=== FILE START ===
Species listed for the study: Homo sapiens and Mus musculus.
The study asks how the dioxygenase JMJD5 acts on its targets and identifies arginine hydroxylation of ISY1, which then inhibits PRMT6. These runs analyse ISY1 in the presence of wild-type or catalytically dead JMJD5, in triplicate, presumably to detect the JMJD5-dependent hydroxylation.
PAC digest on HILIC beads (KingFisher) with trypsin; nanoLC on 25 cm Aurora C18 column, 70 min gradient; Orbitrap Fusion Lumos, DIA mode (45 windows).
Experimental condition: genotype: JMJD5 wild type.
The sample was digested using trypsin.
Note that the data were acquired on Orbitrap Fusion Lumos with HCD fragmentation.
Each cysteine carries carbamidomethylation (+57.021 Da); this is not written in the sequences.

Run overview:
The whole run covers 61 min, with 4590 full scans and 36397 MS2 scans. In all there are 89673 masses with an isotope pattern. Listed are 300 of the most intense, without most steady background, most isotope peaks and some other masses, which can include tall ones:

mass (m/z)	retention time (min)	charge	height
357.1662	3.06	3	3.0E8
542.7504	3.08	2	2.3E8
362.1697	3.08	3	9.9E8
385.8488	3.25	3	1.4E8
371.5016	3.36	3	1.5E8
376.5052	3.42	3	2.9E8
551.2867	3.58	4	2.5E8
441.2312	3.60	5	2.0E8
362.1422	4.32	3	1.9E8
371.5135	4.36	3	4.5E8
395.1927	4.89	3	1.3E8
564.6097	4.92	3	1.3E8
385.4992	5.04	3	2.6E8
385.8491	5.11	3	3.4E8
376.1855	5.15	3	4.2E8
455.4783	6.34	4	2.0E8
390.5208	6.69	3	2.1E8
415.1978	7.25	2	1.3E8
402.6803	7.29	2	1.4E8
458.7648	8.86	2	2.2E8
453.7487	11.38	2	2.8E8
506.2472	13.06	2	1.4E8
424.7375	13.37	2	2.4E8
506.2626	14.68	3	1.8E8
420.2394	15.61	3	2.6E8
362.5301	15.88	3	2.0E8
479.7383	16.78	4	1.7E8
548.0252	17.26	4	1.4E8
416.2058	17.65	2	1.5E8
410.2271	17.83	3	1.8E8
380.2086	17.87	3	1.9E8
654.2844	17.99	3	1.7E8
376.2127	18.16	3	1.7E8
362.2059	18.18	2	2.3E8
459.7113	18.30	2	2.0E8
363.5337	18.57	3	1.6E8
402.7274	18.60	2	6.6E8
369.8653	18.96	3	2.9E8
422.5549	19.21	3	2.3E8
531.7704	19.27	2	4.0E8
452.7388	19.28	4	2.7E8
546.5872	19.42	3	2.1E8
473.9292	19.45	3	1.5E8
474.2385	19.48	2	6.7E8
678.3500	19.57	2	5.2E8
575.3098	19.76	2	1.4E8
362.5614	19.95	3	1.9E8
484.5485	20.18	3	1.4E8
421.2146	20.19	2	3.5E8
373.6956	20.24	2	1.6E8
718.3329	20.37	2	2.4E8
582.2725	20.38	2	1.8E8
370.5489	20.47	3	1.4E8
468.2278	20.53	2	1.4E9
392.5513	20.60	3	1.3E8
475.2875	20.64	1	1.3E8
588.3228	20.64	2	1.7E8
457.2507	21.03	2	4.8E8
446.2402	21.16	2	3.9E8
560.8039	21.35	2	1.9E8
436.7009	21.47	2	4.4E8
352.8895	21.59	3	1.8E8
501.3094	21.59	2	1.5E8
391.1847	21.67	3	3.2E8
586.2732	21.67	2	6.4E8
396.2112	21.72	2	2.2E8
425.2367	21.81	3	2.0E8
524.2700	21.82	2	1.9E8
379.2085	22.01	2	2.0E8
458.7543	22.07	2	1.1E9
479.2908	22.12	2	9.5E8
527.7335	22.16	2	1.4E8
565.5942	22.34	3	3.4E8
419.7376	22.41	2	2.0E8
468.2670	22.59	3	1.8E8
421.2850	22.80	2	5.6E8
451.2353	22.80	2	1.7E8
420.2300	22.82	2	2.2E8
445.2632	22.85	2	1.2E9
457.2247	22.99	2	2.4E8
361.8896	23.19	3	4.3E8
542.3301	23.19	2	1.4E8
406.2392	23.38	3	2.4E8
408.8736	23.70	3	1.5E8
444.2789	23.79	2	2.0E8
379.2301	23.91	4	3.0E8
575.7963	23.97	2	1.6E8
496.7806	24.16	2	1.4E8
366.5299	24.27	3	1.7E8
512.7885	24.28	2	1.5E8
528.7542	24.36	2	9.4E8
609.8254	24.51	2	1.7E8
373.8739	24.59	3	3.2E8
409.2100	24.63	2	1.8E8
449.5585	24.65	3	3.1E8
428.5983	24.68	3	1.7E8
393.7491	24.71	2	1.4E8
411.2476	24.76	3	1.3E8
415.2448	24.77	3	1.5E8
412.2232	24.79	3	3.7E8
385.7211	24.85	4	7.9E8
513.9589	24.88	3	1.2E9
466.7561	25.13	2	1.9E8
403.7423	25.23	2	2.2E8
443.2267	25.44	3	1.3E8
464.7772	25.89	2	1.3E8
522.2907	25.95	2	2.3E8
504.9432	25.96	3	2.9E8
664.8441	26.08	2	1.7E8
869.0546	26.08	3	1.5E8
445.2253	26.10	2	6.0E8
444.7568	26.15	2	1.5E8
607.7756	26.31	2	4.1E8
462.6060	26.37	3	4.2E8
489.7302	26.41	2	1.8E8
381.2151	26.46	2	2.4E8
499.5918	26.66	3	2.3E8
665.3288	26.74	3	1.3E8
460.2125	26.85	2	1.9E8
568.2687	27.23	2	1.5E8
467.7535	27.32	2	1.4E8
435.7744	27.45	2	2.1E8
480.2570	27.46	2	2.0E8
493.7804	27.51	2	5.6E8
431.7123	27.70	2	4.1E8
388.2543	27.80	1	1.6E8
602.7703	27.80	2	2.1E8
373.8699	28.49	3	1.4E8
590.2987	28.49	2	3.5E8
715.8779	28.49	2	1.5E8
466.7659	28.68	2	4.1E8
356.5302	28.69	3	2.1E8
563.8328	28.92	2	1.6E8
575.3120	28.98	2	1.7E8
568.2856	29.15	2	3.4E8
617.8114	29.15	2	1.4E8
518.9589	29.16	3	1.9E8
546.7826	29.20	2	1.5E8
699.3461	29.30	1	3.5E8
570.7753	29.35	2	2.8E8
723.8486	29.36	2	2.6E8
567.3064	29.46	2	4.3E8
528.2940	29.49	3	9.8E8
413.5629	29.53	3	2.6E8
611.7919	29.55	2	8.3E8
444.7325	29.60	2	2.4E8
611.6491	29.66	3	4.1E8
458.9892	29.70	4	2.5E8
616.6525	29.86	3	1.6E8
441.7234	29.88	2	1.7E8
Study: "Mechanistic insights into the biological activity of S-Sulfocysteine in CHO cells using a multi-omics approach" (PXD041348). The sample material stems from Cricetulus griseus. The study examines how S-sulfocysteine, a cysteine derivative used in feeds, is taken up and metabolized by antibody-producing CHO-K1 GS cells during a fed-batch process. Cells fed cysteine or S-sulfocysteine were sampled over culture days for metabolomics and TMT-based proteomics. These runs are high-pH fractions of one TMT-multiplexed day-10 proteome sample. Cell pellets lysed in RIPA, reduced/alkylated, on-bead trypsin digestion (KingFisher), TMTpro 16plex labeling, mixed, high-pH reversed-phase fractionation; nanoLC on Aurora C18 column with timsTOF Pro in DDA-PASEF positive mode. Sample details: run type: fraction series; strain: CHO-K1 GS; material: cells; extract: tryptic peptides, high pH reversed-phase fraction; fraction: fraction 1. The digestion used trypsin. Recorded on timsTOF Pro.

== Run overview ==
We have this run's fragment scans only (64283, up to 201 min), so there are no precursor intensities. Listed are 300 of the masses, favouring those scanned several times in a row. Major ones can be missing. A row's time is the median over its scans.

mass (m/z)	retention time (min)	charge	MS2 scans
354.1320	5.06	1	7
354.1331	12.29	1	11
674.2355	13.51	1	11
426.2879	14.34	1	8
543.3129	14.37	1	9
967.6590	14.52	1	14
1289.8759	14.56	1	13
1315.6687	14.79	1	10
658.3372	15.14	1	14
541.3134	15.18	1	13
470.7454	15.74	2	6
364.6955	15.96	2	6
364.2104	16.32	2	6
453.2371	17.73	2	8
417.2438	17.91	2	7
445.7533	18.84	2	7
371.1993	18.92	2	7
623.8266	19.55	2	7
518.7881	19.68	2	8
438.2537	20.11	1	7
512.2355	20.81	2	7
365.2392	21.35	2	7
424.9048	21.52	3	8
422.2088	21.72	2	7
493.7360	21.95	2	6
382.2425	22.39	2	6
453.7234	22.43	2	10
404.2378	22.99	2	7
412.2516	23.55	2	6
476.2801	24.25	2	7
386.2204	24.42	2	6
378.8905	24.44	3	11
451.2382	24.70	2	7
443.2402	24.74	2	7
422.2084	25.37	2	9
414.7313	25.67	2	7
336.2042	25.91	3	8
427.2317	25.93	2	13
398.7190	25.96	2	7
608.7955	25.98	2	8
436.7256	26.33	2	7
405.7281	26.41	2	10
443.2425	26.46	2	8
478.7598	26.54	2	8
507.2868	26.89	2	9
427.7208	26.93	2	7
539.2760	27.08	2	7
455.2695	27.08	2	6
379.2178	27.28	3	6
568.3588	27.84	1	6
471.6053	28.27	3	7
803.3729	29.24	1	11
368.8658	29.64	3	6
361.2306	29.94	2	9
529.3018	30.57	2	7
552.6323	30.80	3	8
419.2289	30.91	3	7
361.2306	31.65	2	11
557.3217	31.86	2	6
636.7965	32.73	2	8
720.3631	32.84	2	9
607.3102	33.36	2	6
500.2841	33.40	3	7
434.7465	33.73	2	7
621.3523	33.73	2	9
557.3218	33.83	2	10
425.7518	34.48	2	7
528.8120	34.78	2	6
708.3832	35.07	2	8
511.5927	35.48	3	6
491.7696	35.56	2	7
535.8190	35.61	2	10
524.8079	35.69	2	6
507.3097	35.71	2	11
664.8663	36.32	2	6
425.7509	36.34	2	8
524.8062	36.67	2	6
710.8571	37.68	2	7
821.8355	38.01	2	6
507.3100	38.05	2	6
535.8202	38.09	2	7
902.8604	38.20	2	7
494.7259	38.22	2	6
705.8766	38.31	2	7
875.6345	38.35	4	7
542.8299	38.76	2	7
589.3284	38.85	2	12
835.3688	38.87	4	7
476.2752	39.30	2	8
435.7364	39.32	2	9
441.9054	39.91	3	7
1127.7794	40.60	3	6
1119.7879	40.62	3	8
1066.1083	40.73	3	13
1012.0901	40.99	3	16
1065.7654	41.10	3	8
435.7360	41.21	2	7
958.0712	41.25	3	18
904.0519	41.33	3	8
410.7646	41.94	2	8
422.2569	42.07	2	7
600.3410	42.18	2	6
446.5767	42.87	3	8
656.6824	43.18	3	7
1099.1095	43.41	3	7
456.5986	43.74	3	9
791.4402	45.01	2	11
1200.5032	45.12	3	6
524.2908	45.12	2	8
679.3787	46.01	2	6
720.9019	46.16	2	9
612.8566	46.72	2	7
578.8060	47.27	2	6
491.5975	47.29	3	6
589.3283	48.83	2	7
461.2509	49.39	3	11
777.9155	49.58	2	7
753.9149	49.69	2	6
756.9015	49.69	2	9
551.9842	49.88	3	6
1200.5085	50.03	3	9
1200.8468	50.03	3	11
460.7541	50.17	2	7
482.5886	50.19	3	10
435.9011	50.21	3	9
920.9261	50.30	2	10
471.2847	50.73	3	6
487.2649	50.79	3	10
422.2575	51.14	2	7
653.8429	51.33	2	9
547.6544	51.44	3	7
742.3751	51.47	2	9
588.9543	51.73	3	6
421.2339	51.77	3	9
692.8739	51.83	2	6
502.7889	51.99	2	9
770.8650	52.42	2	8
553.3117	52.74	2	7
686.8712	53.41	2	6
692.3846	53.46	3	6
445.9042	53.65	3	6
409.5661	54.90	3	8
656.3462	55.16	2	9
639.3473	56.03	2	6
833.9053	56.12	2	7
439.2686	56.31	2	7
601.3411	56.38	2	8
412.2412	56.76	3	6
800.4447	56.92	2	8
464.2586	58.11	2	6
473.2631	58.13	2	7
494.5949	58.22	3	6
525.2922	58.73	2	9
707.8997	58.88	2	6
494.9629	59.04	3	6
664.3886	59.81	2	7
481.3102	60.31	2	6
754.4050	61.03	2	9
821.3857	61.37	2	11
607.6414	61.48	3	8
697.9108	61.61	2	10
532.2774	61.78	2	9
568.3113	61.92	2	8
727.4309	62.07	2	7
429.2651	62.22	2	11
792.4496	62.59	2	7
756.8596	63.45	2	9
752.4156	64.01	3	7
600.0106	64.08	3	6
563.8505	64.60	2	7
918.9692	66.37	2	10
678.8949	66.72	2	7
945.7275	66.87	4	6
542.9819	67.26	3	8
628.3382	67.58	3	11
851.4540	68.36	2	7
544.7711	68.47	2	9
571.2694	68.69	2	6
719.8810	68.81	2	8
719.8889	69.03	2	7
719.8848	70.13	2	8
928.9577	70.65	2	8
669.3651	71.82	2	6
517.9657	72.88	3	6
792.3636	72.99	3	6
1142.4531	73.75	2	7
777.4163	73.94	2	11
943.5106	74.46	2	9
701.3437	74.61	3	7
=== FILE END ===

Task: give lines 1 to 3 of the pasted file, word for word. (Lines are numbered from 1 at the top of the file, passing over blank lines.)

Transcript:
Species listed for the study: Homo sapiens and Mus musculus.
The study asks how the dioxygenase JMJD5 acts on its targets and identifies arginine hydroxylation of ISY1, which then inhibits PRMT6. These runs analyse ISY1 in the presence of wild-type or catalytically dead JMJD5, in triplicate, presumably to detect the JMJD5-dependent hydroxylation.
PAC digest on HILIC beads (KingFisher) with trypsin; nanoLC on 25 cm Aurora C18 column, 70 min gradient; Orbitrap Fusion Lumos, DIA mode (45 windows).